There is no doubt that the last couple of years have created some of the most challenging environments that individual Australians and businesses have ever faced. From mass redundancies of 2020 to “unprecedented” skill shortages of 2021/22, few could have predicted the challenges that slowed migration combined with a COVID recovery would present. So, staring down the barrel of “the great resignation” and 3.4% unemployment rates, one thing is crystal clear: people matter and your success as a business, more than ever before, will rely on your ability to create and environment they love being part of and where they are empowered to achieve their career aspirations.
As a business, you can always think of more and more ways to engage staff and create a more inclusive and open workplace, but below are a few ideas we have seen implemented to great effect:
1. Ask for feedback
Ask for feedback from staff, even if you don’t think you will like what they’ll have to say. There are several anonymous survey platforms you can use the key is to create a feedback loop. As Abraham Lincoln said, “You can please some of the people all of the time, you can please all of the people some of the time, but you can't please all of the people all of the time”. That being said, you will be amazed at how consistent feedback can be across a business. If you are truly committed to creating a safe and inclusive workplace that retains its people, then its starts with identifying what you can do better as an organisation.
2. Conduct Regular Career Reviews
The benefits of regular career reviews have been long documented, and we could do an entire blog on this point, but I will try to keep this brief. Career reviews help you create a culture of open communication in your business and provide a chance to understand what motivates your employees and the growth opportunities they are looking for. They also help you recognise and value your team members, clarify their roles, identify training and development needs, and agree on both behavioural and performance expectations. Too often we see employees leave organisations because they feel that expectations are inconsistent from one staff member to another, which in turn erodes culture. Career reviews should be frequent and well documented with agreed plans, strategies, and measurable goals in place to ensure these do not become box ticking exercises.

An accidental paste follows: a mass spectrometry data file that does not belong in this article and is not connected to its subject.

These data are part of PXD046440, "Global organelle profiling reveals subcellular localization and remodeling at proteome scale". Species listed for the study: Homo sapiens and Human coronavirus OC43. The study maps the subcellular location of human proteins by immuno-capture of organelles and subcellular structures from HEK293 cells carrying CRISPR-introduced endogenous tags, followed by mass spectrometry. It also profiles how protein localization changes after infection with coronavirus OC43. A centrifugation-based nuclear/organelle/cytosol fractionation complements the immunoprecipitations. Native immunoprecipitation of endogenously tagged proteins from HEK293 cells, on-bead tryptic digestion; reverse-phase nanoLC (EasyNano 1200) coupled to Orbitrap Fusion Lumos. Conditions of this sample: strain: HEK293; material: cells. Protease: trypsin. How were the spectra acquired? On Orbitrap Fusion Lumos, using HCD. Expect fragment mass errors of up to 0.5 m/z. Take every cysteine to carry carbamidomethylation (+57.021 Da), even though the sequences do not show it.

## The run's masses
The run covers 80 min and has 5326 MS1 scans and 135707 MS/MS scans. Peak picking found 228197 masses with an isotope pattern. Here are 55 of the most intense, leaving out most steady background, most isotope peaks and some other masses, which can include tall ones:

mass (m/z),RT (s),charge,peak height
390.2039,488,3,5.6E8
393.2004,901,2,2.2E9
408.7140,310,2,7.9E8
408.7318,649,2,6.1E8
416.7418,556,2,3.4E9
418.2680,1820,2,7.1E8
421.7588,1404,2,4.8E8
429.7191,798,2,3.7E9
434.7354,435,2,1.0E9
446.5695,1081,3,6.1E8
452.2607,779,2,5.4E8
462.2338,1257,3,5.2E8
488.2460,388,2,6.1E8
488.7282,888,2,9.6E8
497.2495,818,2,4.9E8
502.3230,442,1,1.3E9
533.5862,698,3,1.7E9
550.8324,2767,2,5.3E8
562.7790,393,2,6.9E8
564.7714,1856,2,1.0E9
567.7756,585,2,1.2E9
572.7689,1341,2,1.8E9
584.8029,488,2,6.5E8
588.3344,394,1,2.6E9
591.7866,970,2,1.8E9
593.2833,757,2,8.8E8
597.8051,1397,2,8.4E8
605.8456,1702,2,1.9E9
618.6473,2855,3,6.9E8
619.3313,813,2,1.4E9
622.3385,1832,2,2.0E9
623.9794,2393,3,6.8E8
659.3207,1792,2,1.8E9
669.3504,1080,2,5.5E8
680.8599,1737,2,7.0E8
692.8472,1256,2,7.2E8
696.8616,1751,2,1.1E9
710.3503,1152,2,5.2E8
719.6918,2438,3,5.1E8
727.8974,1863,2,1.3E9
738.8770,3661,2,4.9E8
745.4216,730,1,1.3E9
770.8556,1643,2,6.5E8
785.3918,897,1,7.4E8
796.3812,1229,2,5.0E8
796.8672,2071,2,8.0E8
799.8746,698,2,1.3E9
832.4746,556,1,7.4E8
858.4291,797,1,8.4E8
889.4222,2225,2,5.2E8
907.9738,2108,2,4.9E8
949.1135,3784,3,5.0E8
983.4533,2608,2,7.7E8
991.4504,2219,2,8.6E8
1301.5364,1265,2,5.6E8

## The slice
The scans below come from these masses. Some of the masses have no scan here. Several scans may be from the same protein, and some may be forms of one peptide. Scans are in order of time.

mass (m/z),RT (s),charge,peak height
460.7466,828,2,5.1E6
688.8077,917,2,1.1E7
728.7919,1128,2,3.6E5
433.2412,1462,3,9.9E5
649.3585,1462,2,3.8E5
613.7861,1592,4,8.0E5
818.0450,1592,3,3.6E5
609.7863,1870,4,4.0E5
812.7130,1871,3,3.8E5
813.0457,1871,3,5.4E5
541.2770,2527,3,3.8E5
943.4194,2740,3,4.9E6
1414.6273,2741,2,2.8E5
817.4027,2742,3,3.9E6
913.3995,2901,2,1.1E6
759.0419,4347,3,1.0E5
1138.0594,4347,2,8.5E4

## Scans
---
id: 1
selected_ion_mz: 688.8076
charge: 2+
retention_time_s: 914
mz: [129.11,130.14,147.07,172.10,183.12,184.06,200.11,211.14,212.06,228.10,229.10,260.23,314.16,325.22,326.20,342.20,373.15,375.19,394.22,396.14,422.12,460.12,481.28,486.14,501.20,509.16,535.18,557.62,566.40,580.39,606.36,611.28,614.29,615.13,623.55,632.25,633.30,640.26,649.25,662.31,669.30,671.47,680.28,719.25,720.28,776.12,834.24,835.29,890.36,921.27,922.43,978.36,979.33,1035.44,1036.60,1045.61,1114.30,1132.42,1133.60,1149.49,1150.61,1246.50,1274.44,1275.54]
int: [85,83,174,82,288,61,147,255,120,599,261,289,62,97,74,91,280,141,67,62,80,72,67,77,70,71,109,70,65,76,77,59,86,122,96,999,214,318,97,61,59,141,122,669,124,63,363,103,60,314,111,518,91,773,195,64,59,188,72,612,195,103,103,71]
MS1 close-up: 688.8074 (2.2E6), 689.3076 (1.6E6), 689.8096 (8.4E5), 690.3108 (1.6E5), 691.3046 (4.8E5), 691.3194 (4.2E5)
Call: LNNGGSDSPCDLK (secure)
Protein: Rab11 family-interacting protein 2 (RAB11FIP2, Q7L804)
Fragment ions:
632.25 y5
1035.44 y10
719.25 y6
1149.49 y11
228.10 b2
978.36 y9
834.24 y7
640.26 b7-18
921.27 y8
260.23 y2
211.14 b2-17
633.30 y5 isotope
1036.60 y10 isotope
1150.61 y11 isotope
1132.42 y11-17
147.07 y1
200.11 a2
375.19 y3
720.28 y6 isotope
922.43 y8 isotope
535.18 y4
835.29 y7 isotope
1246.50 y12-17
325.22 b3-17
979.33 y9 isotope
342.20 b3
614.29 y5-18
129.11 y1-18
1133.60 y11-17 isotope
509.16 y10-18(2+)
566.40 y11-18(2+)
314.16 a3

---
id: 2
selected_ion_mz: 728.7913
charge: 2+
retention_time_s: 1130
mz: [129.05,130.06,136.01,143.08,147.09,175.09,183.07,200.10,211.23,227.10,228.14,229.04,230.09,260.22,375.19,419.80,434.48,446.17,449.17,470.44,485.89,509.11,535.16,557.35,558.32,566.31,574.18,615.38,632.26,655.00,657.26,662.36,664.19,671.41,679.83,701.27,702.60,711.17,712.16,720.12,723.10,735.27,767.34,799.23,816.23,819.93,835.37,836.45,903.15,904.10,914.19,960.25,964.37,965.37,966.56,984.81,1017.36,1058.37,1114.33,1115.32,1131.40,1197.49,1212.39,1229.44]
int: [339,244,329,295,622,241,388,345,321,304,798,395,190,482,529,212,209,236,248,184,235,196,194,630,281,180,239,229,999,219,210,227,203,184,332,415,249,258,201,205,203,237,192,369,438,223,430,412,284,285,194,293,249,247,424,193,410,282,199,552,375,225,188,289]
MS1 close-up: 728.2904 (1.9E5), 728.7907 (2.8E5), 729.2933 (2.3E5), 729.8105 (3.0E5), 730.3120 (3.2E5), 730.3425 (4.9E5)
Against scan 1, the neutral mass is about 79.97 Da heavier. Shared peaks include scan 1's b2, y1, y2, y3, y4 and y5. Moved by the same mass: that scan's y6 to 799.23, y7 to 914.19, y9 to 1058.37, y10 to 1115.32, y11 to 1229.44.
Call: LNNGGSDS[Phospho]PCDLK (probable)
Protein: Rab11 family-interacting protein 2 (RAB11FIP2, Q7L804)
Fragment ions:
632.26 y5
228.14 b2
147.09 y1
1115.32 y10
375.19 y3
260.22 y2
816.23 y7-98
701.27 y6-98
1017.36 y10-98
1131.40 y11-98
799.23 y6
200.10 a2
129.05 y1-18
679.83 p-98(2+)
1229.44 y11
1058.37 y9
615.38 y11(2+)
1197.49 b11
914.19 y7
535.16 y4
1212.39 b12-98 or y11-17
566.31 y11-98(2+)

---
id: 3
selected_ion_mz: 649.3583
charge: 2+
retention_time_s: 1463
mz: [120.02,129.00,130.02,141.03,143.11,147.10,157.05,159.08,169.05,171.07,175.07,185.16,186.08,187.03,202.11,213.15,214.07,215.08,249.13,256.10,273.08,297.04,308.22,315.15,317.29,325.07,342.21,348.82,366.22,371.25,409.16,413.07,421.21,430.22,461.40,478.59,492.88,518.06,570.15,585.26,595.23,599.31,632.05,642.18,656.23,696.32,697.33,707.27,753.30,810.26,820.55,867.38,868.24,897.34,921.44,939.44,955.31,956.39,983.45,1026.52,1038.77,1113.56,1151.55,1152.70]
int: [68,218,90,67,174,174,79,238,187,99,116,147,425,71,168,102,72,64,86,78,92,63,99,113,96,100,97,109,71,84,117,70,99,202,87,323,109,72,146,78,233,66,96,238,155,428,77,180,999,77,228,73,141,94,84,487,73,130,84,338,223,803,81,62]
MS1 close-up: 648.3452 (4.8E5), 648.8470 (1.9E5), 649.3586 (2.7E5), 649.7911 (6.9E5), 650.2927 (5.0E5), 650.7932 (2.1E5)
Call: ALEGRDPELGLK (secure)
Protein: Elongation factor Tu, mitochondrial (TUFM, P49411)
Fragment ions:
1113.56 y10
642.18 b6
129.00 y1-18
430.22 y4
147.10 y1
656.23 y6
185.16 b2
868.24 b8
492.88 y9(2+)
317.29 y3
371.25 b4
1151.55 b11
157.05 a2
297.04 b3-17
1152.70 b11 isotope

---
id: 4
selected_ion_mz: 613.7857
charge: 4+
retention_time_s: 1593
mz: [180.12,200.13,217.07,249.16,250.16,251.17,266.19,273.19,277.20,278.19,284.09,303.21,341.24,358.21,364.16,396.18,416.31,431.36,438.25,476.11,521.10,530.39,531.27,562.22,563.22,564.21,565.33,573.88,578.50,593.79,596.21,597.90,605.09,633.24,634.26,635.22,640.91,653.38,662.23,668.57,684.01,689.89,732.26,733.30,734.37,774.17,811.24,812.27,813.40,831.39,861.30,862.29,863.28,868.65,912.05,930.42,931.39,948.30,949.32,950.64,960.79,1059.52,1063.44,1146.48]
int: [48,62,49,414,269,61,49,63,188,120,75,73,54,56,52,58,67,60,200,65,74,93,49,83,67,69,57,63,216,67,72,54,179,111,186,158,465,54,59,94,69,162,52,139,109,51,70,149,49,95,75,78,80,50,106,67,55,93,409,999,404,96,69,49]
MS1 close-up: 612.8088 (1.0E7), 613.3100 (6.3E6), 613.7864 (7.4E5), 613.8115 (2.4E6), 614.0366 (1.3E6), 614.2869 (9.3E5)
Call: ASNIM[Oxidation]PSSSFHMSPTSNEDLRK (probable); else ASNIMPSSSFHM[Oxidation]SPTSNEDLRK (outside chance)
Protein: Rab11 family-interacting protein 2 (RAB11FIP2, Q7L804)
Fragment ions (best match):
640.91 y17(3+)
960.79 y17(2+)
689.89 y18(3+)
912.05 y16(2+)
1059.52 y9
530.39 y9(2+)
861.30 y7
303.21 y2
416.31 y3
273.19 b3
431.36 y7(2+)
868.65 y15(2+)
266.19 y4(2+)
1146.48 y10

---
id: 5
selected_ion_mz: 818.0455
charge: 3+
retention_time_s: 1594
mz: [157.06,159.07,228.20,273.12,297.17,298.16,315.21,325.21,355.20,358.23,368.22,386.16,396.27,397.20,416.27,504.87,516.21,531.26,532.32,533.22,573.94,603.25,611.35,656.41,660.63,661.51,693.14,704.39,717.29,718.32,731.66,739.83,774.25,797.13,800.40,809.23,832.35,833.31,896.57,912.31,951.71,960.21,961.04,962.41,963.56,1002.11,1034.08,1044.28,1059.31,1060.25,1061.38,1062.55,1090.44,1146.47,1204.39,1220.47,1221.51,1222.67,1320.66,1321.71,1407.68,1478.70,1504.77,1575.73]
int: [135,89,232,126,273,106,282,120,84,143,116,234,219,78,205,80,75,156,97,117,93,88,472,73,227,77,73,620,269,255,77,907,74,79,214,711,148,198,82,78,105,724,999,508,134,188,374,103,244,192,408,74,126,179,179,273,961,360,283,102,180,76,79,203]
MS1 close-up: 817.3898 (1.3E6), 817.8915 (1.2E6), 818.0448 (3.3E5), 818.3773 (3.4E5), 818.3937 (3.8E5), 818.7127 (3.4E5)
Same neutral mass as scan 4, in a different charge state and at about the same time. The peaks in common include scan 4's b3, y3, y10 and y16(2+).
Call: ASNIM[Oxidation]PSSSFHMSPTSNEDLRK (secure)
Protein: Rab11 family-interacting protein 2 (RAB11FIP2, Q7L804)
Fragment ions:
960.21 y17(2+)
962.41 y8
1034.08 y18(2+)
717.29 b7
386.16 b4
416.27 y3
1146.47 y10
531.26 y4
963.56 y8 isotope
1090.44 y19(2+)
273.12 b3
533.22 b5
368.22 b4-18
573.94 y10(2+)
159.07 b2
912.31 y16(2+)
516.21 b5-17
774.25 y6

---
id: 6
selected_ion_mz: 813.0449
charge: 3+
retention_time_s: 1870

3. Flexible Work Arrangements
Victoria’s infamous work from home certainly proved one thing; a lot of the work can be done from home. The genie is out of the bottle and whether you feel it is the right fit for your business or not, if you do not provide flexible work arrangements you WILL lose staff to those companies that do. Let me say that again, YOU WILL LOSE STAFF. Every business is different and the degree of flexibility and whether or not there are performance criteria in place to be eligible is a decision for you, but it is a decision you need to make, or risk being left behind. Rather than focussing on the reasons people must work from the office, turn your attention to how you can create a culture and office environment people want to work in.
4. Find Ways To Engage
One of the biggest challenges businesses face as a result of working from home is the perception that culture is lost and the glue that holds us together will weaken with time. We have seen more and more clients address this by looking for opportunities to bring their team together. Some of the area’s clients have explored include “in person” training and development with external facilitators, team bonding activities, end of month/quarters drinks, charity days, sports teams and social events. There will inevitably be staff who prefer to work from home but finding reasons to bring people together for shared experiences only serves to strengthen the teams’ relationships.
5.Employee Assistance Programs
Two years of lockdowns, families divided, and shut borders was a heavy burden for many to carry. Employee Assistance Programs and engaging with an independent provider allow employees to connect with trained professionals who are able to help them work through challenges that as an employer you may be unaware of. Having recently engaged with Acacia EAP ourselves, some of the services providers can offer include things like:
· Crisis Counselling: 24/7 access to immediate crisis counselling with qualified Psychologists